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Algorithms Problem Solving: Jewels and Stones

This post is part of the Algorithms Problem Solving series. And it was originally published at TK's blog.

Problem description

This is the Jewels and Stones problem. The description looks like this:

You're given strings J representing the types of stones that are jewels, and S representing the stones you have. Each character in S is a type of stone you have. You want to know how many of the stones you have are also jewels.

The letters in J are guaranteed distinct, and all characters in J and S are letters. Letters are case sensitive, so "a" is considered a different type of stone from "A".


# input: J = "aA" | S = "aAAbbbb"
# output: 3

# input: J = "z", S = "ZZ"
# output: 0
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At first, I tried to understand some corner cases. For example, what should I return if the J or the S is an empty string?

As my first solution, the brute force solution, I needed to look through the string. So I didn't need to care about the empty strings. For empty strings, it doesn't loop, it just returns the default counter, in this case, 0.

I just needed to loop through the J and for each character in the J string, I need to compare to each character of S. If they match, I increment the counter.

After looping through each character, just return the final counter.

def num_jewels_in_stones(J, S):
    jewels = 0

    for j in J:
        for s in S:
            if s == j:
                jewels += 1

    return jewels

print(num_jewels_in_stones("aA", "aAAbbbb")) # 3
print(num_jewels_in_stones("z", "ZZ")) # 0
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This is a O(N^2) solution in terms of time complexity. Or more precisaly: O(len(J) * len(S)). For the space complexity, it is O(1) as we just store the value in a counter. If len(J) or len(S) increase, the used space keeps constant.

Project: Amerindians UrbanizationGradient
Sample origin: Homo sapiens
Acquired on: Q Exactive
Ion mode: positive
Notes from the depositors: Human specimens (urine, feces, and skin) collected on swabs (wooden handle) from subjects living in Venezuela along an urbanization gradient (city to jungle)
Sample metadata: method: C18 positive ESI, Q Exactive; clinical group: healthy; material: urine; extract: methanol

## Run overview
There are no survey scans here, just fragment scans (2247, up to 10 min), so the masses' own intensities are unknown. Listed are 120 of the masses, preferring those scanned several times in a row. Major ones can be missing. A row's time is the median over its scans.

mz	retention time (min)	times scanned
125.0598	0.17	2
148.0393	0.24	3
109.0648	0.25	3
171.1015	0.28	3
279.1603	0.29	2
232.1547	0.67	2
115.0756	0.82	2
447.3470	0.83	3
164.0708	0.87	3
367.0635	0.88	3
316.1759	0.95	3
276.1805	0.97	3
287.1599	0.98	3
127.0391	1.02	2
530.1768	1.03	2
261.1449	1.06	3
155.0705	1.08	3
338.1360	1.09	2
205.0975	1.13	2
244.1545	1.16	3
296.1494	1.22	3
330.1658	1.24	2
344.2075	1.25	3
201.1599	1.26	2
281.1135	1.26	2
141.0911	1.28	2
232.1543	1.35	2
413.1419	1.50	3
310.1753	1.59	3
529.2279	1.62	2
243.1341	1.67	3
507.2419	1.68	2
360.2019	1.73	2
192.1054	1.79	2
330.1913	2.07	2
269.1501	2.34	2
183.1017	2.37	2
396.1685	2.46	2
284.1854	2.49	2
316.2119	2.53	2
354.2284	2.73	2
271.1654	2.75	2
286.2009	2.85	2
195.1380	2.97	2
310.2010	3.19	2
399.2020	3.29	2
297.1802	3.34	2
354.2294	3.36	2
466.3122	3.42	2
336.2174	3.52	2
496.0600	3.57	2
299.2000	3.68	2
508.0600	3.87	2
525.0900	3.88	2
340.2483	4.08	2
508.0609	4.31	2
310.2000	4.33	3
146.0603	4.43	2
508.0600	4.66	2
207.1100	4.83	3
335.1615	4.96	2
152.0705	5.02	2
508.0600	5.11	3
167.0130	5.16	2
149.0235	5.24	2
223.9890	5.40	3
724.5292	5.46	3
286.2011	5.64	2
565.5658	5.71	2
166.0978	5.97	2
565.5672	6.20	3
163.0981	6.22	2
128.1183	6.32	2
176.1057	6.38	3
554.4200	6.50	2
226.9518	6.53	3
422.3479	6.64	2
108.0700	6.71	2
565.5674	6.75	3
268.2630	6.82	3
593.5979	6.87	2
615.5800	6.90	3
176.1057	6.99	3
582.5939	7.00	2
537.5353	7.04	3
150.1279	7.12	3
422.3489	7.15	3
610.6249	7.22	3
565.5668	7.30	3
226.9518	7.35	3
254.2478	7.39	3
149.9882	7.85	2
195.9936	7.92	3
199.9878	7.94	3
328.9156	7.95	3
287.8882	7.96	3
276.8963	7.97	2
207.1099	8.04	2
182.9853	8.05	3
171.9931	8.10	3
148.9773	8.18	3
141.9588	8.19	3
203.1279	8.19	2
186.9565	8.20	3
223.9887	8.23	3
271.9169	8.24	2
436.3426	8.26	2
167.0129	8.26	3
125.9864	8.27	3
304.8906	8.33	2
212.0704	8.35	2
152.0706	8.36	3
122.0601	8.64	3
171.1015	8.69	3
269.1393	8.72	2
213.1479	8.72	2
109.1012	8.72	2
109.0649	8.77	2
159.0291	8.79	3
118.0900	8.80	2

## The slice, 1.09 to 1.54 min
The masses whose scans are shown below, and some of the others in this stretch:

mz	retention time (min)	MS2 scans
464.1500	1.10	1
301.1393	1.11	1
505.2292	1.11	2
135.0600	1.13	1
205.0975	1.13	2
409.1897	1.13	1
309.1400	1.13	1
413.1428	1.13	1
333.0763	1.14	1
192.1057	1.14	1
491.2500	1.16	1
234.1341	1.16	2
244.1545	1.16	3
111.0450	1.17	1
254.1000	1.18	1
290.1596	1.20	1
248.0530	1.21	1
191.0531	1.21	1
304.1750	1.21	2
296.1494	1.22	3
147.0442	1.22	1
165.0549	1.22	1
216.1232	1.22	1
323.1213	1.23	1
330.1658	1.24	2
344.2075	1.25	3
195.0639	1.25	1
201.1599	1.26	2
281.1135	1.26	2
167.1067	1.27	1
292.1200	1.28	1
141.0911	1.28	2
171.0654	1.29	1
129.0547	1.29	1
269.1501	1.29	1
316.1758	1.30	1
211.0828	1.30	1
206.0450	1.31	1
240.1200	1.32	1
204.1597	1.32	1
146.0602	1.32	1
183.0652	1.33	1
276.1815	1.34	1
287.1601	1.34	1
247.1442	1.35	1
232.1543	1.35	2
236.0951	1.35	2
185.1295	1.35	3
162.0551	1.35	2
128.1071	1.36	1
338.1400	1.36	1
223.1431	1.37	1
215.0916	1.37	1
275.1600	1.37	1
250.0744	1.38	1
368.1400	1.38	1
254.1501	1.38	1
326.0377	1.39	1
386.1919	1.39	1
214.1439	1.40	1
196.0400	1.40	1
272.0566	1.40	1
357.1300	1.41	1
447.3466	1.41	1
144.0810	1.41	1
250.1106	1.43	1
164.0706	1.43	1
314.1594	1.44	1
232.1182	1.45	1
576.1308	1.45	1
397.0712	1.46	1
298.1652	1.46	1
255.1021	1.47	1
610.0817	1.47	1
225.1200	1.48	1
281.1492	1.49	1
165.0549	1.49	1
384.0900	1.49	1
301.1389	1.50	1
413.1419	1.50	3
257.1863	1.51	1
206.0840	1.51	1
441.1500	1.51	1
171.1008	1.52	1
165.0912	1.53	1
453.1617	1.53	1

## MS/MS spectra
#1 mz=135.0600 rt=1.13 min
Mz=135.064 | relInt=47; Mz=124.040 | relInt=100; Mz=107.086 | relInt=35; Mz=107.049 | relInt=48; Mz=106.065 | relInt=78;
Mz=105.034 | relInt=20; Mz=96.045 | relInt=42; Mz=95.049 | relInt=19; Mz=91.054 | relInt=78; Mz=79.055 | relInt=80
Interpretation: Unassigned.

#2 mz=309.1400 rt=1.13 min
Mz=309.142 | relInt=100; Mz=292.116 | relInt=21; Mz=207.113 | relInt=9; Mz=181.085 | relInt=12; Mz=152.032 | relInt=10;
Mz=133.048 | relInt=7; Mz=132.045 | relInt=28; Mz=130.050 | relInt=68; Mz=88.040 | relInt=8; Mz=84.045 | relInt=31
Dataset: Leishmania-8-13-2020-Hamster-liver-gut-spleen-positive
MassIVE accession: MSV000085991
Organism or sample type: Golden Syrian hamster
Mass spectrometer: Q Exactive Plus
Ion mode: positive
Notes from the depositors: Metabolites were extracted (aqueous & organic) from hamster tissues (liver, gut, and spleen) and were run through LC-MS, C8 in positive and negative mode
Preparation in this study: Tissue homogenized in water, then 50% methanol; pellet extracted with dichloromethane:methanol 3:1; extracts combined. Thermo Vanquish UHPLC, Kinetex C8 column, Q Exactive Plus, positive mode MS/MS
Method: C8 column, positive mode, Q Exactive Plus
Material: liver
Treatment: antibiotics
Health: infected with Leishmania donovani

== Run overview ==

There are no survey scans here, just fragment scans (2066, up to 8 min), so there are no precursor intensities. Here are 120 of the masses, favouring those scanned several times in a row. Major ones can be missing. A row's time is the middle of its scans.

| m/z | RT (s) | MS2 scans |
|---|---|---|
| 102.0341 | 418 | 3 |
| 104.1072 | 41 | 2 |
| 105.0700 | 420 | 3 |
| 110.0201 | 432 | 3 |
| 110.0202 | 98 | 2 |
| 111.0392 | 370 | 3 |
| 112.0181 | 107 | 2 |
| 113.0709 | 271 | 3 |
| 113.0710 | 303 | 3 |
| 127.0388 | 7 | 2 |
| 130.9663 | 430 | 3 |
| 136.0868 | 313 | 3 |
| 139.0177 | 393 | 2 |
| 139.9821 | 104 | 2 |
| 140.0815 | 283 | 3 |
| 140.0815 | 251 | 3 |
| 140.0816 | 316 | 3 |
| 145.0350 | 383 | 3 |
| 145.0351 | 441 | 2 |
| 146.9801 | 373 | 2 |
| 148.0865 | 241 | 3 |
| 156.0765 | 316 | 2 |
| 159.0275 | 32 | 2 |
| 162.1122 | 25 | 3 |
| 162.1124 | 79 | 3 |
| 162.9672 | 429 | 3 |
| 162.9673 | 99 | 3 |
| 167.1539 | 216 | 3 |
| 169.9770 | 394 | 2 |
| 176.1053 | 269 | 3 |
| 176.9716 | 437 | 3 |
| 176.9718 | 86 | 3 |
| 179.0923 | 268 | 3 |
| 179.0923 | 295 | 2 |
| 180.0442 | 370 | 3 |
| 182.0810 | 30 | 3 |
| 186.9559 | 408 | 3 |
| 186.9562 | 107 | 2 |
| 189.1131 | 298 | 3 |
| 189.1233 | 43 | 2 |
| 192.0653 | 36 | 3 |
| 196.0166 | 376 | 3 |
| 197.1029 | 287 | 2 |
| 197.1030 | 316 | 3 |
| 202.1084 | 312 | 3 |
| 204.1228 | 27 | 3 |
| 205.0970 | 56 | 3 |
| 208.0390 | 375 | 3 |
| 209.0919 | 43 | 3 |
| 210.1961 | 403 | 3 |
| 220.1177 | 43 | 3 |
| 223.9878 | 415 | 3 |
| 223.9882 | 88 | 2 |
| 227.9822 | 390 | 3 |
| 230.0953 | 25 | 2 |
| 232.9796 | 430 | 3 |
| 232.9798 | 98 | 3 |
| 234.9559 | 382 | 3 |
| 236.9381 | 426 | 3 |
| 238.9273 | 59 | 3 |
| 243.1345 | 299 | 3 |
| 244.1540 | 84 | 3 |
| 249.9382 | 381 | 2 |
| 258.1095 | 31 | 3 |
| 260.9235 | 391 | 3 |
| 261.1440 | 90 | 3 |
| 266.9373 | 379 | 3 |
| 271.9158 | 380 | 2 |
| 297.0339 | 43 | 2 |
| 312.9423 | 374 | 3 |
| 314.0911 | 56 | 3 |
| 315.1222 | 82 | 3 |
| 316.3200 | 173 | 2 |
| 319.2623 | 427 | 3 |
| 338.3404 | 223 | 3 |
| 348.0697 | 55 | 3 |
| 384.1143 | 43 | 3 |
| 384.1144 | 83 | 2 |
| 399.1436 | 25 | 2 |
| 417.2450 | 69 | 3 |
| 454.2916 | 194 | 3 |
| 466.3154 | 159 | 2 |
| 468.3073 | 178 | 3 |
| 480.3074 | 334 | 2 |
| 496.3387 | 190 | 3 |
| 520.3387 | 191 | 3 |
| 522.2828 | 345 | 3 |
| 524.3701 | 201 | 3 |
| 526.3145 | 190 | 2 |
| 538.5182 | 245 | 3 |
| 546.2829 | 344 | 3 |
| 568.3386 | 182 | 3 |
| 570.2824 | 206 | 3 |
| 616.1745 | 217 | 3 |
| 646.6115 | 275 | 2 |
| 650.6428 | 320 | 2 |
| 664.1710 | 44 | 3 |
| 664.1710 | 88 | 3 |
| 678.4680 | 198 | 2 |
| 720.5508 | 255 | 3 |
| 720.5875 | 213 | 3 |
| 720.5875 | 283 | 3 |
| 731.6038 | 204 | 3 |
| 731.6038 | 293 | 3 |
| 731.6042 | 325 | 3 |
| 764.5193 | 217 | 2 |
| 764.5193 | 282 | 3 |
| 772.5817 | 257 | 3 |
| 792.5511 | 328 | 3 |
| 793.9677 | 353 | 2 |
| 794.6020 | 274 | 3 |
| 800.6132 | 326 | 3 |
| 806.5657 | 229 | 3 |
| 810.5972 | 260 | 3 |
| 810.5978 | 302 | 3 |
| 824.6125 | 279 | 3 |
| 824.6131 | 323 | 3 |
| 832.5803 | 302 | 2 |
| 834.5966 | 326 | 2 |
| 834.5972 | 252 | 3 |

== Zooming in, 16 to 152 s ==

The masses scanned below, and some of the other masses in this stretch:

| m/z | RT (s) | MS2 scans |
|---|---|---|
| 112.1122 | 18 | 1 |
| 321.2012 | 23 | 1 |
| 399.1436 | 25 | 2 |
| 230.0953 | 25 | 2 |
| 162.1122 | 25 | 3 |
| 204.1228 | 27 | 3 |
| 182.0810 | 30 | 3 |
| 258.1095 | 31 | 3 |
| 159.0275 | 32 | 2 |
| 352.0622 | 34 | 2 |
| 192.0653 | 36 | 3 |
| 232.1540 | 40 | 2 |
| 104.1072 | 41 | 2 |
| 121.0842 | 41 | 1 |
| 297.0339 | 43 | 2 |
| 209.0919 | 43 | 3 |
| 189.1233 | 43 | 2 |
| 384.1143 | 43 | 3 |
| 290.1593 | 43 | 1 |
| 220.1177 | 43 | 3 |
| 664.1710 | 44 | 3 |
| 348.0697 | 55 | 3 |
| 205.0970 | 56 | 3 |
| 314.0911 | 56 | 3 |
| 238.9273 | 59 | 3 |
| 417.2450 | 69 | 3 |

Just to iterate this solution, we can make it O(N) in terms of time complexity by using a hash table to store all characters as key and the counter as value.

def num_jewels_in_stones_opt(J, S):
    chars_counter = {}
    counter = 0

    for char in J:
        if char in chars_counter:
            chars_counter[char] += 1
            chars_counter[char] = 1

    for char in S:
        if char in chars_counter:
            counter += chars_counter[char]

    return counter

print(num_jewels_in_stones_opt("aA", "aAAbbbb")) # 3
print(num_jewels_in_stones_opt("z", "ZZ")) # 0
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So, for each J's character. Verify if it is already in the chars_counter. If it is, just increment it. If not, initialize the counter.

Then, for each S's character, verify if this character is in the chars_counter. If it is, get it and add to the counter variable. If not, do nothing.

After this iteration, we need the final value of the counter. Just return it.

As we said before, it runs in O(N). Better than the first solution. But, for the worst-case scenario, the space complexity is O(N), worse than the first approach.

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Top comments (6)

musale profile image
Musale Martin

Nice article. I wonder what the impact of using the collections.Counter package has on the second solution? So instead of initializing the chars_counter to a dict, you initialize it to the collections.Counter in-built for J's characters.

arcticspacefox profile image

Cool series, but I wanna solve the problem before reading your solution. Hope to see more coming but no stress 👍

teekay profile image
TK • Edited

Thanks! I have 10 more posts to publish. I just need to organize them and I'll definitely publish them here :)

arcticspacefox profile image

Hmm weird, during testing of both algorithms they take the same amount of time, do you see why that is? I test them on 10 Million random chars of aAbB

teekay profile image

I think it is because you are running with short length strings (aAbB). The first solution will be very slow for the worst-case scenario, where the string has a long length.

Imagine this example: strings with 10,000 chars.

The first solution has a nested for. The combination of each character would be 10,000 * 10,000 = 100,000,000.

The second solution has two for, but not nested. It would be 10,000 + 10,000 = 20,000 for the worst-case scenario.

The curve increases differently for each solution. Did it make sense to you?

Just for curiosity: how are you testing the amount of time spent by each algorithm?

arcticspacefox profile image

I use timeit and measure time before and after. Thank you I will try to modify my file which is tested on